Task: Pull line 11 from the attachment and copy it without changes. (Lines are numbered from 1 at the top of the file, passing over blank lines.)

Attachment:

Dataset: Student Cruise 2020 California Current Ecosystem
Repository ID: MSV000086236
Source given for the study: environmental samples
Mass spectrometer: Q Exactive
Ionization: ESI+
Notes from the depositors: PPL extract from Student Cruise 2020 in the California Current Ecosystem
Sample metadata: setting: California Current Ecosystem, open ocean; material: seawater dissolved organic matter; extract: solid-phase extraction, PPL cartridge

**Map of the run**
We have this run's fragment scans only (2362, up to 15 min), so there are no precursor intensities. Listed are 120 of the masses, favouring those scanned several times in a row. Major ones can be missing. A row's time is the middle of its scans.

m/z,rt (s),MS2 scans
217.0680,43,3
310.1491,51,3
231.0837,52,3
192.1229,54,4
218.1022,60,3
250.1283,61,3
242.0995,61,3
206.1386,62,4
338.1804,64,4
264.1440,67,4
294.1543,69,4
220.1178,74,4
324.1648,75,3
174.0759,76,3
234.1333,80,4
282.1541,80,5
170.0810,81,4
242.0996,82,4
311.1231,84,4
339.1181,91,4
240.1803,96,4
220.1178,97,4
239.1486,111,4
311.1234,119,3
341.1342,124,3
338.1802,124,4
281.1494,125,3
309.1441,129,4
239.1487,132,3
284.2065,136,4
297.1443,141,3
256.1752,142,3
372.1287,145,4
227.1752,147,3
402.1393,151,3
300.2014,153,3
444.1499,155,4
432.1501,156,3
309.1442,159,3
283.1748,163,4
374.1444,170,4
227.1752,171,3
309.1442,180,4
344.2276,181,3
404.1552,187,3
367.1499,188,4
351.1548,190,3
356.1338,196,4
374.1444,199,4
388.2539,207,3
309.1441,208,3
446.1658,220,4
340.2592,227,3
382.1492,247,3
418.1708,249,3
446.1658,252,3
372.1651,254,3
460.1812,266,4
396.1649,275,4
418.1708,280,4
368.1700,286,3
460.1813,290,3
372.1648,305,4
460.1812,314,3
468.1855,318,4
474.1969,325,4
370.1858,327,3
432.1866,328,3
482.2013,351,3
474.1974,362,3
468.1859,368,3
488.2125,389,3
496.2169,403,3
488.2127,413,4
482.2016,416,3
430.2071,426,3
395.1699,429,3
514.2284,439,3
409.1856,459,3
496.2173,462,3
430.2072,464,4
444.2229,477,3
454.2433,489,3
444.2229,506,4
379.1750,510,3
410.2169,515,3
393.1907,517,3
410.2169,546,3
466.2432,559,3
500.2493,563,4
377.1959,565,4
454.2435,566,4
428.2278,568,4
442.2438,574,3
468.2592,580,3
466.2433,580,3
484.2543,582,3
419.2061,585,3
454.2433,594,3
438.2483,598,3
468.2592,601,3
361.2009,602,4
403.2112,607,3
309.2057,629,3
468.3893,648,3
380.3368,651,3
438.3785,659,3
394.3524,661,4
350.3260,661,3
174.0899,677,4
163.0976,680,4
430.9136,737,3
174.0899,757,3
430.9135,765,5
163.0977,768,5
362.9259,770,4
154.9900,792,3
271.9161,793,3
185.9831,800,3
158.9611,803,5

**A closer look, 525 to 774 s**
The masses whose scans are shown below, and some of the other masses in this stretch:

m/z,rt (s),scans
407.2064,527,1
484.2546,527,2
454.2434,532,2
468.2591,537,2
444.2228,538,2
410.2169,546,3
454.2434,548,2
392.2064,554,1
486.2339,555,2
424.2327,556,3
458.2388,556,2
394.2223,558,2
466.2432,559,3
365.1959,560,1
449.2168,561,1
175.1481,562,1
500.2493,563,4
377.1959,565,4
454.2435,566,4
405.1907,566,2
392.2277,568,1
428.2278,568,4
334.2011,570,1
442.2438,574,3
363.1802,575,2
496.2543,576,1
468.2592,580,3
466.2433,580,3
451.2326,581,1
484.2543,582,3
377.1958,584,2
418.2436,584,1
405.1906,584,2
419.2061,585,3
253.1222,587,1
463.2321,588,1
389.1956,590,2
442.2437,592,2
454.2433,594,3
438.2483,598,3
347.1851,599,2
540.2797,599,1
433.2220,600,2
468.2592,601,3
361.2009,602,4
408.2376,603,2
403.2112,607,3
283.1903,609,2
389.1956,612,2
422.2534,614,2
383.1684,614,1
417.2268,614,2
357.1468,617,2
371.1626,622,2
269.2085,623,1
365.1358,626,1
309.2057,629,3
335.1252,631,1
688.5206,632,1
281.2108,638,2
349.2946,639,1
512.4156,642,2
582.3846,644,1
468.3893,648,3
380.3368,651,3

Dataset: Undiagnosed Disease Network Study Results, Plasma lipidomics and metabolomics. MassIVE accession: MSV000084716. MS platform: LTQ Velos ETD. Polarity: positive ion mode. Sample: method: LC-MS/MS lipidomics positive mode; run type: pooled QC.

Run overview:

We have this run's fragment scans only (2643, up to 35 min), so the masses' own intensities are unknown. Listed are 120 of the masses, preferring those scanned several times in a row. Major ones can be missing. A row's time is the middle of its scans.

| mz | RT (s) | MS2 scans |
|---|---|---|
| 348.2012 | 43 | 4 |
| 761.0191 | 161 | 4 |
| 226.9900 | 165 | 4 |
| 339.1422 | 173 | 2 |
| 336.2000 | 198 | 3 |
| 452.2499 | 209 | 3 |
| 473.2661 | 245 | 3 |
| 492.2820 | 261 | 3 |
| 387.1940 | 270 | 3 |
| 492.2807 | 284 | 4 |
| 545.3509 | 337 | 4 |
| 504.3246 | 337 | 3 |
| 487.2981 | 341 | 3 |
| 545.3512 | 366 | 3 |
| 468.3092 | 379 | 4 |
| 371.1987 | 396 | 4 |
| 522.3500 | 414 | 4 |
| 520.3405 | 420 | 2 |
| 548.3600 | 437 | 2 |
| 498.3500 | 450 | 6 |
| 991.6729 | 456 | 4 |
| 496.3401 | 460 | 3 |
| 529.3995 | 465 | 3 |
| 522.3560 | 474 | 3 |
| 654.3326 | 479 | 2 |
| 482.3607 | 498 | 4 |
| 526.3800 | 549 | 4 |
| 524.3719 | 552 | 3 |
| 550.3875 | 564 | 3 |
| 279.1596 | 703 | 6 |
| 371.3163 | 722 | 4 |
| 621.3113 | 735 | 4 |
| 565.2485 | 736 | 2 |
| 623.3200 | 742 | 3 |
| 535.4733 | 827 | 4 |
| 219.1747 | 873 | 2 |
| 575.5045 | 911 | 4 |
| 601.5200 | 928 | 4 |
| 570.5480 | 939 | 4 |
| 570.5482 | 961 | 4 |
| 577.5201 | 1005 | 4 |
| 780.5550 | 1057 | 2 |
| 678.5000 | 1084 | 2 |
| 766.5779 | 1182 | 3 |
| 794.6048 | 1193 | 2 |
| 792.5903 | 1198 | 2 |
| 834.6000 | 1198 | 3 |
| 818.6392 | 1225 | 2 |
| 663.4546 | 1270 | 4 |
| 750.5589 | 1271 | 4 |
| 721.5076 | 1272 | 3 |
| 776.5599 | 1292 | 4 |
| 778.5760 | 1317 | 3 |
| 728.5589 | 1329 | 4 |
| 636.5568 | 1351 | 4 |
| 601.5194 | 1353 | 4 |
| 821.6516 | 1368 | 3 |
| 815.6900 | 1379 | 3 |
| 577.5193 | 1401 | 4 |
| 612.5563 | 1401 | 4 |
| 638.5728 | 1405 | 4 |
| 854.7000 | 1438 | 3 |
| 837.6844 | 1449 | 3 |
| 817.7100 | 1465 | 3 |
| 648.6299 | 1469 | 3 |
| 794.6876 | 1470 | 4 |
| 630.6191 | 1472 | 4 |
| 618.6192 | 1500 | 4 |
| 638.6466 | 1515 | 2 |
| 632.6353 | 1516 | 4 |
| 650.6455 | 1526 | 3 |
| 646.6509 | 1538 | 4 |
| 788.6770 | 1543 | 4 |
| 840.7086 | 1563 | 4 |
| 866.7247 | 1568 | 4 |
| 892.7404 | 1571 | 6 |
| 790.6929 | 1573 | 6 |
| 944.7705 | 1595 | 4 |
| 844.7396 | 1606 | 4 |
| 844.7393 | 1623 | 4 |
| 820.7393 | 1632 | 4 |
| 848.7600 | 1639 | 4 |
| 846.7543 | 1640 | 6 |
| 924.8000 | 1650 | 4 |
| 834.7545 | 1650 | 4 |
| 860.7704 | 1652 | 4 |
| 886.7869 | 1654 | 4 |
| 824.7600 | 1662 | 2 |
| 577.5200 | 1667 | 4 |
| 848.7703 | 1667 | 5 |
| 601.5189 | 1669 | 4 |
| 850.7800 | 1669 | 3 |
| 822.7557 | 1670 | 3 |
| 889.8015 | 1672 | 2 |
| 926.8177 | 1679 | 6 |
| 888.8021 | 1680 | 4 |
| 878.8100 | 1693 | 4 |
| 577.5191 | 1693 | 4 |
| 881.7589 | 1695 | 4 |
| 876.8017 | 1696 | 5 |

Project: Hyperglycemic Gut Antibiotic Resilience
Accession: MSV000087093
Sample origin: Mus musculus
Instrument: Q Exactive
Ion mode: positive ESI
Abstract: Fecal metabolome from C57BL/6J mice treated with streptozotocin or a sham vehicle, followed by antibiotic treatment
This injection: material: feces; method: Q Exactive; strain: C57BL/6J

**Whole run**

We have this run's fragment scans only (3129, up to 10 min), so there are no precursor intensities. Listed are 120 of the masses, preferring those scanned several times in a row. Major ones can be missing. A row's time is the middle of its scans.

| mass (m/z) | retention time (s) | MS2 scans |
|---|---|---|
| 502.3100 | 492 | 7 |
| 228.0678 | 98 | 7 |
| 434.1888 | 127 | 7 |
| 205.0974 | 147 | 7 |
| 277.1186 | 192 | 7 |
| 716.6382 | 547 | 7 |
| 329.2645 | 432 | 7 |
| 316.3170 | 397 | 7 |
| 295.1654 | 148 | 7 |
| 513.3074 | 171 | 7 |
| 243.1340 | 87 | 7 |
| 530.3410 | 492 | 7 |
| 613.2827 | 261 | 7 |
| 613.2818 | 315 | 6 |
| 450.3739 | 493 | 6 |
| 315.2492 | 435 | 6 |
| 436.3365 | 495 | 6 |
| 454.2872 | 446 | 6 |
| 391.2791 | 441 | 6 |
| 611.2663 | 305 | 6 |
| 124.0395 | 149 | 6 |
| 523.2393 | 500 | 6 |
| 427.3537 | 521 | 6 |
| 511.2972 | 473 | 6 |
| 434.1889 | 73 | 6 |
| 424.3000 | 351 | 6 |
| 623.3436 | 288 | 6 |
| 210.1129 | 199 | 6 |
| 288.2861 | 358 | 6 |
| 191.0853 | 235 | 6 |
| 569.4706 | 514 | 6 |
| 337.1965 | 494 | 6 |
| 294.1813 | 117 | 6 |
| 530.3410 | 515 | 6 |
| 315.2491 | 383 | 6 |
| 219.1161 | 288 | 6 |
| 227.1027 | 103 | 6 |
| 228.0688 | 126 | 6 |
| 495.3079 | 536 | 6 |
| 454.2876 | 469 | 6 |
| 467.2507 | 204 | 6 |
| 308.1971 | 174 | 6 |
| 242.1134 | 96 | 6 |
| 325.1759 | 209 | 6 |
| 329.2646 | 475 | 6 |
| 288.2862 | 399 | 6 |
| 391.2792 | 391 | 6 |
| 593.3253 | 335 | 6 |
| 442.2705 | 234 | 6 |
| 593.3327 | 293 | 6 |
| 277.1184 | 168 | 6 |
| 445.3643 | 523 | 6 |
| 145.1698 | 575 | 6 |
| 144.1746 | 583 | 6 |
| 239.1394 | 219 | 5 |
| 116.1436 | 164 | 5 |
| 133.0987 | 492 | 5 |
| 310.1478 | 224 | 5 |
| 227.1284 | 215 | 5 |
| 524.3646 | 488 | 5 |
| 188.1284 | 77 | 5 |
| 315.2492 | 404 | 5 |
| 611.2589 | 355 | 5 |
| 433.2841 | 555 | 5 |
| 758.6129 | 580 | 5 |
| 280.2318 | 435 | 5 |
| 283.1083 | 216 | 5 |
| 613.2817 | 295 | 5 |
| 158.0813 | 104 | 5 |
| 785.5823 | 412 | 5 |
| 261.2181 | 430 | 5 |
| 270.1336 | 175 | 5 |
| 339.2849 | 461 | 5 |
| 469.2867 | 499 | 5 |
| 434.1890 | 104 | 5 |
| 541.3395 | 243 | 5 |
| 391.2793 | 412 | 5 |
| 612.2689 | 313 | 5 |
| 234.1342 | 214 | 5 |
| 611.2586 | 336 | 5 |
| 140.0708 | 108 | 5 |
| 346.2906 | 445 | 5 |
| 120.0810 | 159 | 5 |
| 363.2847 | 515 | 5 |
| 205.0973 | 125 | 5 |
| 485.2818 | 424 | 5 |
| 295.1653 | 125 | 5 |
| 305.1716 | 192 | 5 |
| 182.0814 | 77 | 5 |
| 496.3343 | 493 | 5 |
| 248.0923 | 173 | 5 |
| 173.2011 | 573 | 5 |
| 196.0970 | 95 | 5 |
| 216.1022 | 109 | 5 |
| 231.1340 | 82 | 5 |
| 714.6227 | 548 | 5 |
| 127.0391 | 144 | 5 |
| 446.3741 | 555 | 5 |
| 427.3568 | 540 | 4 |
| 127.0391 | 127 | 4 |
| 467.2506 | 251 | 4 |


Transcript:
217.0680,43,3